The Jewish epitaph contains information that is typically inscribed directly into the tombstone in a specific order. First is a Hebrew acronym that stands for “here is buried.” Underneath that will be the deceased’s given name, followed by their hebrew name. Next is inscribed the deceased’s date of death, sometimes with the date of birth as well. Jewish monuments may also include a brief description of the deceased as well as a quote from a prayer written in hebrew letters. Jewish headstones traditionally close with another acronym meaning “may his (or her) soul be bound in the bond of everlasting life”. There are no specific Jewish regulations regarding the sizes and types of foot and headstones, however cemeteries do have specific rules.
Traditional Jewish Headstone Symbols
It is customary for Jewish headstones to include inscriptions of hebrew symbols or pictures. Usually these symbols tell a story or have a deep, spiritual meaning. Much like text inscription, a symbol on a Jewish headstone is a way to honor the memory of the deceased. Oftentimes, the symbol inscribed on a Jewish headstone will depict the deceased’s interests in life, family heritage, or the age at which they passed away.
Some symbols will indicate the person’s faith, like an inscription of a menorah, and others will depict who they were in their life. The Star of David is a common symbol for the grave of a Jewish man. A monument in the shape of a tree stump or with a broken branch indicates that the deceased was young. Another example of a symbol for someone who died young is that of a broken candle. There are hundreds of different kinds of Jewish symbols that can be inscribed into the headstone of your loved one.
Another part of the traditional mourning is sitting Shiva. Shiva (seven) includes participation from parents, spouses, children and siblings. All of the family members will sit together in the deceased persons home, for seven days after the burial.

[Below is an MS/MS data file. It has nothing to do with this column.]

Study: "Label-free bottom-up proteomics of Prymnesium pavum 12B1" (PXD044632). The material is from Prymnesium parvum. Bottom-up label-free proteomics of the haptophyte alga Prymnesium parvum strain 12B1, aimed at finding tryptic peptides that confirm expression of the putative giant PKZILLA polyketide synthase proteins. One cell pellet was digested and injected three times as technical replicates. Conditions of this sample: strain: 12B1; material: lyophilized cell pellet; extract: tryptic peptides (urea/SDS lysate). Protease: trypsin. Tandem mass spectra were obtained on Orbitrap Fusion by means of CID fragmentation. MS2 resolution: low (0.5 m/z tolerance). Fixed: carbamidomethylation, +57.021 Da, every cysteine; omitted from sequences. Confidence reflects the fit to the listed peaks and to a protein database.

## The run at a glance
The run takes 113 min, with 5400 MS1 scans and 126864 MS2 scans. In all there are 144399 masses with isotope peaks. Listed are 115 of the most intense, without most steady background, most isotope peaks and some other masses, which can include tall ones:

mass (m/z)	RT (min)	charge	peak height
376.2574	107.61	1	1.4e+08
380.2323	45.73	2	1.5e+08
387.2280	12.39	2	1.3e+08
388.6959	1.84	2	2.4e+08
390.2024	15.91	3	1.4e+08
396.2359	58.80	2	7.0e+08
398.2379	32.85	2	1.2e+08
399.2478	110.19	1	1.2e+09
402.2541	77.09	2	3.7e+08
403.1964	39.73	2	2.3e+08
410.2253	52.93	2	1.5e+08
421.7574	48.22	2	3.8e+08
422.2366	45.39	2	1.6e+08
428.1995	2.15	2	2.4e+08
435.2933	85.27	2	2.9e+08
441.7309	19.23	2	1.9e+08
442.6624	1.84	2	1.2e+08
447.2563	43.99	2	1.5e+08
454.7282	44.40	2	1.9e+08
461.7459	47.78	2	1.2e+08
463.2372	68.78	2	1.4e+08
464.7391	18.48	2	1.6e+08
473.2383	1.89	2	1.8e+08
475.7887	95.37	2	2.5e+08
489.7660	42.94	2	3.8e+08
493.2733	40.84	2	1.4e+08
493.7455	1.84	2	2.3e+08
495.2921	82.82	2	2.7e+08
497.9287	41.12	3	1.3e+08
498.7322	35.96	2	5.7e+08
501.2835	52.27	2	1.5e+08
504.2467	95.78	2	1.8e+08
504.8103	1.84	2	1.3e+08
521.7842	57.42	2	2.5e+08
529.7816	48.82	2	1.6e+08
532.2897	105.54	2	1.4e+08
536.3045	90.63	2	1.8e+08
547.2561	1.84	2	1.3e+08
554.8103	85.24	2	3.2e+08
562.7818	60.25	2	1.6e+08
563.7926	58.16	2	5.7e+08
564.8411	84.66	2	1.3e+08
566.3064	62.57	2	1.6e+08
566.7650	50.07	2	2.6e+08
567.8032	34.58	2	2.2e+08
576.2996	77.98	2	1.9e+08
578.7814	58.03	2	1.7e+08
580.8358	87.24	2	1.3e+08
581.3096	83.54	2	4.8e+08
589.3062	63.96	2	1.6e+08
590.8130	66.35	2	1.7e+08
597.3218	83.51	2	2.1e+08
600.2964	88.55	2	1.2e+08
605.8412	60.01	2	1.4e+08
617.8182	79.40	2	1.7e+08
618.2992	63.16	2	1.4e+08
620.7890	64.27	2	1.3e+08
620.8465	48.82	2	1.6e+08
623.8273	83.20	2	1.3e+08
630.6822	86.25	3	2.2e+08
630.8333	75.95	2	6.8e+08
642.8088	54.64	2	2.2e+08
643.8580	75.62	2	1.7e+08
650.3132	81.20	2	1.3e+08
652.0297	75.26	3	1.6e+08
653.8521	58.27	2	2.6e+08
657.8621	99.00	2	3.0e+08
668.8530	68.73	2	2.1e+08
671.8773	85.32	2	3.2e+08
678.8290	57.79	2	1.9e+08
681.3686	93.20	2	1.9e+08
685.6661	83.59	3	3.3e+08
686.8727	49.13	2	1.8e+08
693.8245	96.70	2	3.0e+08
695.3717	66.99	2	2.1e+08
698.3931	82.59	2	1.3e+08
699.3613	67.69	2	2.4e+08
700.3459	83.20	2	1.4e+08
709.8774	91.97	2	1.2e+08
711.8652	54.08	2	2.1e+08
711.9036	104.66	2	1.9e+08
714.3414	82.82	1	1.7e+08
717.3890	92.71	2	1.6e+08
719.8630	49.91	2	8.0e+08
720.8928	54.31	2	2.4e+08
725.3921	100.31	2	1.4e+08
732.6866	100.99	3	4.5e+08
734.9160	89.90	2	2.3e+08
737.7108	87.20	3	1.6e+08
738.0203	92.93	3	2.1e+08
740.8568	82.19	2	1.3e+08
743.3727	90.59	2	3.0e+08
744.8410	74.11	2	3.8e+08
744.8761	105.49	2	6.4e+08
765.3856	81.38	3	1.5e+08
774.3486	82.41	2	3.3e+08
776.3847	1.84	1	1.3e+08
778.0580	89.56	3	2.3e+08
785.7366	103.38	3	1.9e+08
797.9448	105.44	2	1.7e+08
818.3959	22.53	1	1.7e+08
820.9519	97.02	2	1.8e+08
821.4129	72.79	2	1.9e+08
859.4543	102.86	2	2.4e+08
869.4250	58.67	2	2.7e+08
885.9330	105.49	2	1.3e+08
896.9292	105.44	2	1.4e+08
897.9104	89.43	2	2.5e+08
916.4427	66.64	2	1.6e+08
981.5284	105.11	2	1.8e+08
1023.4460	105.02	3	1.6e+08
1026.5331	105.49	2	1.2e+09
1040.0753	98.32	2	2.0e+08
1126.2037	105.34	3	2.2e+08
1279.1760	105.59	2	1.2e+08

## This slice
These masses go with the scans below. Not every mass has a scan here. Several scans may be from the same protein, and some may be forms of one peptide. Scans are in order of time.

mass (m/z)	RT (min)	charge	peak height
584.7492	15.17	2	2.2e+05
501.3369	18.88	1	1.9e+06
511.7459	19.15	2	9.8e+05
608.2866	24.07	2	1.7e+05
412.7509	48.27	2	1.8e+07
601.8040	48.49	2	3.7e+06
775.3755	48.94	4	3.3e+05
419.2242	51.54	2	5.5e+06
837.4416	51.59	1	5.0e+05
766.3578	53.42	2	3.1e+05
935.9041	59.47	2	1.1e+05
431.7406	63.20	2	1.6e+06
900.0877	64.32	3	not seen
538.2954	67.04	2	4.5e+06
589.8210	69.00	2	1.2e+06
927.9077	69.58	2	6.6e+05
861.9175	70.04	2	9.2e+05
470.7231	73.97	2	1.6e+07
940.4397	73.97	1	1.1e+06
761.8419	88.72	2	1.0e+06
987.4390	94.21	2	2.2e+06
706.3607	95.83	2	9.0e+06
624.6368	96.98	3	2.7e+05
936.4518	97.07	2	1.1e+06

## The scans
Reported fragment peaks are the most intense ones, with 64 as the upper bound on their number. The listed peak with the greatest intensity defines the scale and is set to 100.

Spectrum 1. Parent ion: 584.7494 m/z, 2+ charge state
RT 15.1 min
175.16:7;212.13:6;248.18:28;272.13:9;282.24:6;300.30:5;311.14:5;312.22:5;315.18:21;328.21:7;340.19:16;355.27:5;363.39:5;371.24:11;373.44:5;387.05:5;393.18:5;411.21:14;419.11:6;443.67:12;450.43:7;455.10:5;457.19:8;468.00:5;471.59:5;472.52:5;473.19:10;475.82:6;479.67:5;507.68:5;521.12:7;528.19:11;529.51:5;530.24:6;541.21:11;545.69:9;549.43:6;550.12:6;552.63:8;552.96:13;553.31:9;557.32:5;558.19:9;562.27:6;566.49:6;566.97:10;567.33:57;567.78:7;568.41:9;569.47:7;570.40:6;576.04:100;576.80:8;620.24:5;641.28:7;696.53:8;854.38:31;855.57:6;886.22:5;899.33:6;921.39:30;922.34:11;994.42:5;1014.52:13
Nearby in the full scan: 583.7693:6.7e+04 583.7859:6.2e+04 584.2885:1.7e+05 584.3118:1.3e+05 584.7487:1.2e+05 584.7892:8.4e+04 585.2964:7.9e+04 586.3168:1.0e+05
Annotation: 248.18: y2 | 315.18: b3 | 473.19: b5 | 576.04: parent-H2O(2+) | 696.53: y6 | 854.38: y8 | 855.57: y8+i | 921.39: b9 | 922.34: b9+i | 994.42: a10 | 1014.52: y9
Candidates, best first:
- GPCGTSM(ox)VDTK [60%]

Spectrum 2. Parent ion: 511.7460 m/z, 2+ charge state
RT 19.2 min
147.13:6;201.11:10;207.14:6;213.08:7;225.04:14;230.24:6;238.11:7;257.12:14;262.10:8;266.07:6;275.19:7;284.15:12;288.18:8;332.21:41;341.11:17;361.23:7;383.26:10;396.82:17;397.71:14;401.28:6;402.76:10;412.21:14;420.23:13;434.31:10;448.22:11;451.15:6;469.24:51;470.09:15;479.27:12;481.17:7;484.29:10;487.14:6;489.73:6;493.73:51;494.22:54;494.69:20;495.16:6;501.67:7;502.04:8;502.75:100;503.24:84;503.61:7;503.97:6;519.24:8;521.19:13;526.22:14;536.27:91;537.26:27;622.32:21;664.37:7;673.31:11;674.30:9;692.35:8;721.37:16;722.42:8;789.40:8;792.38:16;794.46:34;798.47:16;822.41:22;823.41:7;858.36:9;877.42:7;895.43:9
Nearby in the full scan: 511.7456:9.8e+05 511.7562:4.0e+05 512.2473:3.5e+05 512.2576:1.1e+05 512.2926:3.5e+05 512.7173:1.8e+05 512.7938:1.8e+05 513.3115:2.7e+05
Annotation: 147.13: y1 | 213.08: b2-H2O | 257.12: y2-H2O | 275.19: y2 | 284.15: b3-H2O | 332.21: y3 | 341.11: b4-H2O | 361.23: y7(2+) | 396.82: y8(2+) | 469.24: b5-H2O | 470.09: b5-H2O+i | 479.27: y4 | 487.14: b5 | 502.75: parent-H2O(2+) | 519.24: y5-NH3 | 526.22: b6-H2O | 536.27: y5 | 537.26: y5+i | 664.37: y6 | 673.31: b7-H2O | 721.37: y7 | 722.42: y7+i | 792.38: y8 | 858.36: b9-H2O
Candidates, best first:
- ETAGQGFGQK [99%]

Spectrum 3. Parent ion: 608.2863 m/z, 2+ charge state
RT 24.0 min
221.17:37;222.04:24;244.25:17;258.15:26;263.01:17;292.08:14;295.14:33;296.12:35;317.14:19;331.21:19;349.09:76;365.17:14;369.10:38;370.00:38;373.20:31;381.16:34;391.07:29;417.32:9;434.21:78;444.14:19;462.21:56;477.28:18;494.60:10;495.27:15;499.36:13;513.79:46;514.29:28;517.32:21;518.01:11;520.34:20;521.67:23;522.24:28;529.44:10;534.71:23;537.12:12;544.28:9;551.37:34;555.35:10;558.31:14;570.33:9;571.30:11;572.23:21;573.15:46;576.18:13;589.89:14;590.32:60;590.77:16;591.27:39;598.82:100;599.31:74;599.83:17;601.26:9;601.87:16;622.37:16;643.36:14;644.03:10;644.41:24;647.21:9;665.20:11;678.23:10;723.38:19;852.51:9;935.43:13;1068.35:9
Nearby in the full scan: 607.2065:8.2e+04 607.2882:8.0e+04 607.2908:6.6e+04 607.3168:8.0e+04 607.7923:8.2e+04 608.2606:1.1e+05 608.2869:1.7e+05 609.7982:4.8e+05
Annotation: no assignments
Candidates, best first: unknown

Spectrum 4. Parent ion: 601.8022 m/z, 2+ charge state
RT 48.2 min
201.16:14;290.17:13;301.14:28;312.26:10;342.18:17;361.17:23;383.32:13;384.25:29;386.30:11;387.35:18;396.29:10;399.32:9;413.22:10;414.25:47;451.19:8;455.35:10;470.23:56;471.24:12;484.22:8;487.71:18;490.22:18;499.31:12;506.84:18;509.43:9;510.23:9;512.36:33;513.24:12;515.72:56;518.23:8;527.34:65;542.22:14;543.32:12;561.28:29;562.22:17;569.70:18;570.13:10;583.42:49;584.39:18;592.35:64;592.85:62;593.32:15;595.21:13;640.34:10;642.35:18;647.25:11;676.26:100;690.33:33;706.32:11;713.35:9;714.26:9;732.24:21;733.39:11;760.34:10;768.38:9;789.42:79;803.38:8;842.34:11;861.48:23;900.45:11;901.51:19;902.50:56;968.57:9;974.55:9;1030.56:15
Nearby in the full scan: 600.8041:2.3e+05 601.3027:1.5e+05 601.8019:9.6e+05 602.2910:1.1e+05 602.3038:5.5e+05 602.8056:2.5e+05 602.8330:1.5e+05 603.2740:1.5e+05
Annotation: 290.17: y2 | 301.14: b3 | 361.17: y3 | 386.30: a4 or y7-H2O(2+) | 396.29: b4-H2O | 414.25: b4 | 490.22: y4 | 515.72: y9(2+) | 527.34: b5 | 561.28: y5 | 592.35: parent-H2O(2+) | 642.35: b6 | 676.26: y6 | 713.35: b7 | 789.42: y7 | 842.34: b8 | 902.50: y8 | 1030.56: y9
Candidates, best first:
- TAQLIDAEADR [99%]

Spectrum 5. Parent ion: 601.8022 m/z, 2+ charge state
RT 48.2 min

To prepare for sitting Shiva, it’s important to keep the front doors unlocked, in order to avoid noise and keep the peace. Also, you should have a candle burning for the full seven day period, starting as soon as you return from the cemetery. All mirrors in the house should be covered, this is to avoid worrying about the way you look, and focusing on self reflection. Many people will keep a pitcher of water outside for cleansing. The cleansing is for visitors to wash their hands before entering the home. You may also want to designate a spot for people to keep their shoes because they are not permitted in the home during Shiva (also avoid wearing leather shoes).
Our packages include a special cloth for the monument to be covered with. Typically, the monument is covered, for at least 30 days after the burial. The Unveiling Ceremony, usually happens around 11 months after death. Most families will wait until 11 months have passed for the ceremony, in some cases it may be done earlier. These decisions are normally made at the Rabbi’s discretion.
During an unveiling ceremony you can expect:
- Recitation of Psalms.
- A brief eulogy.
- The uncovering of the Headstone.
- The El Maleh Rahamim Prayer.
- The Mourner’s Kaddish Prayer.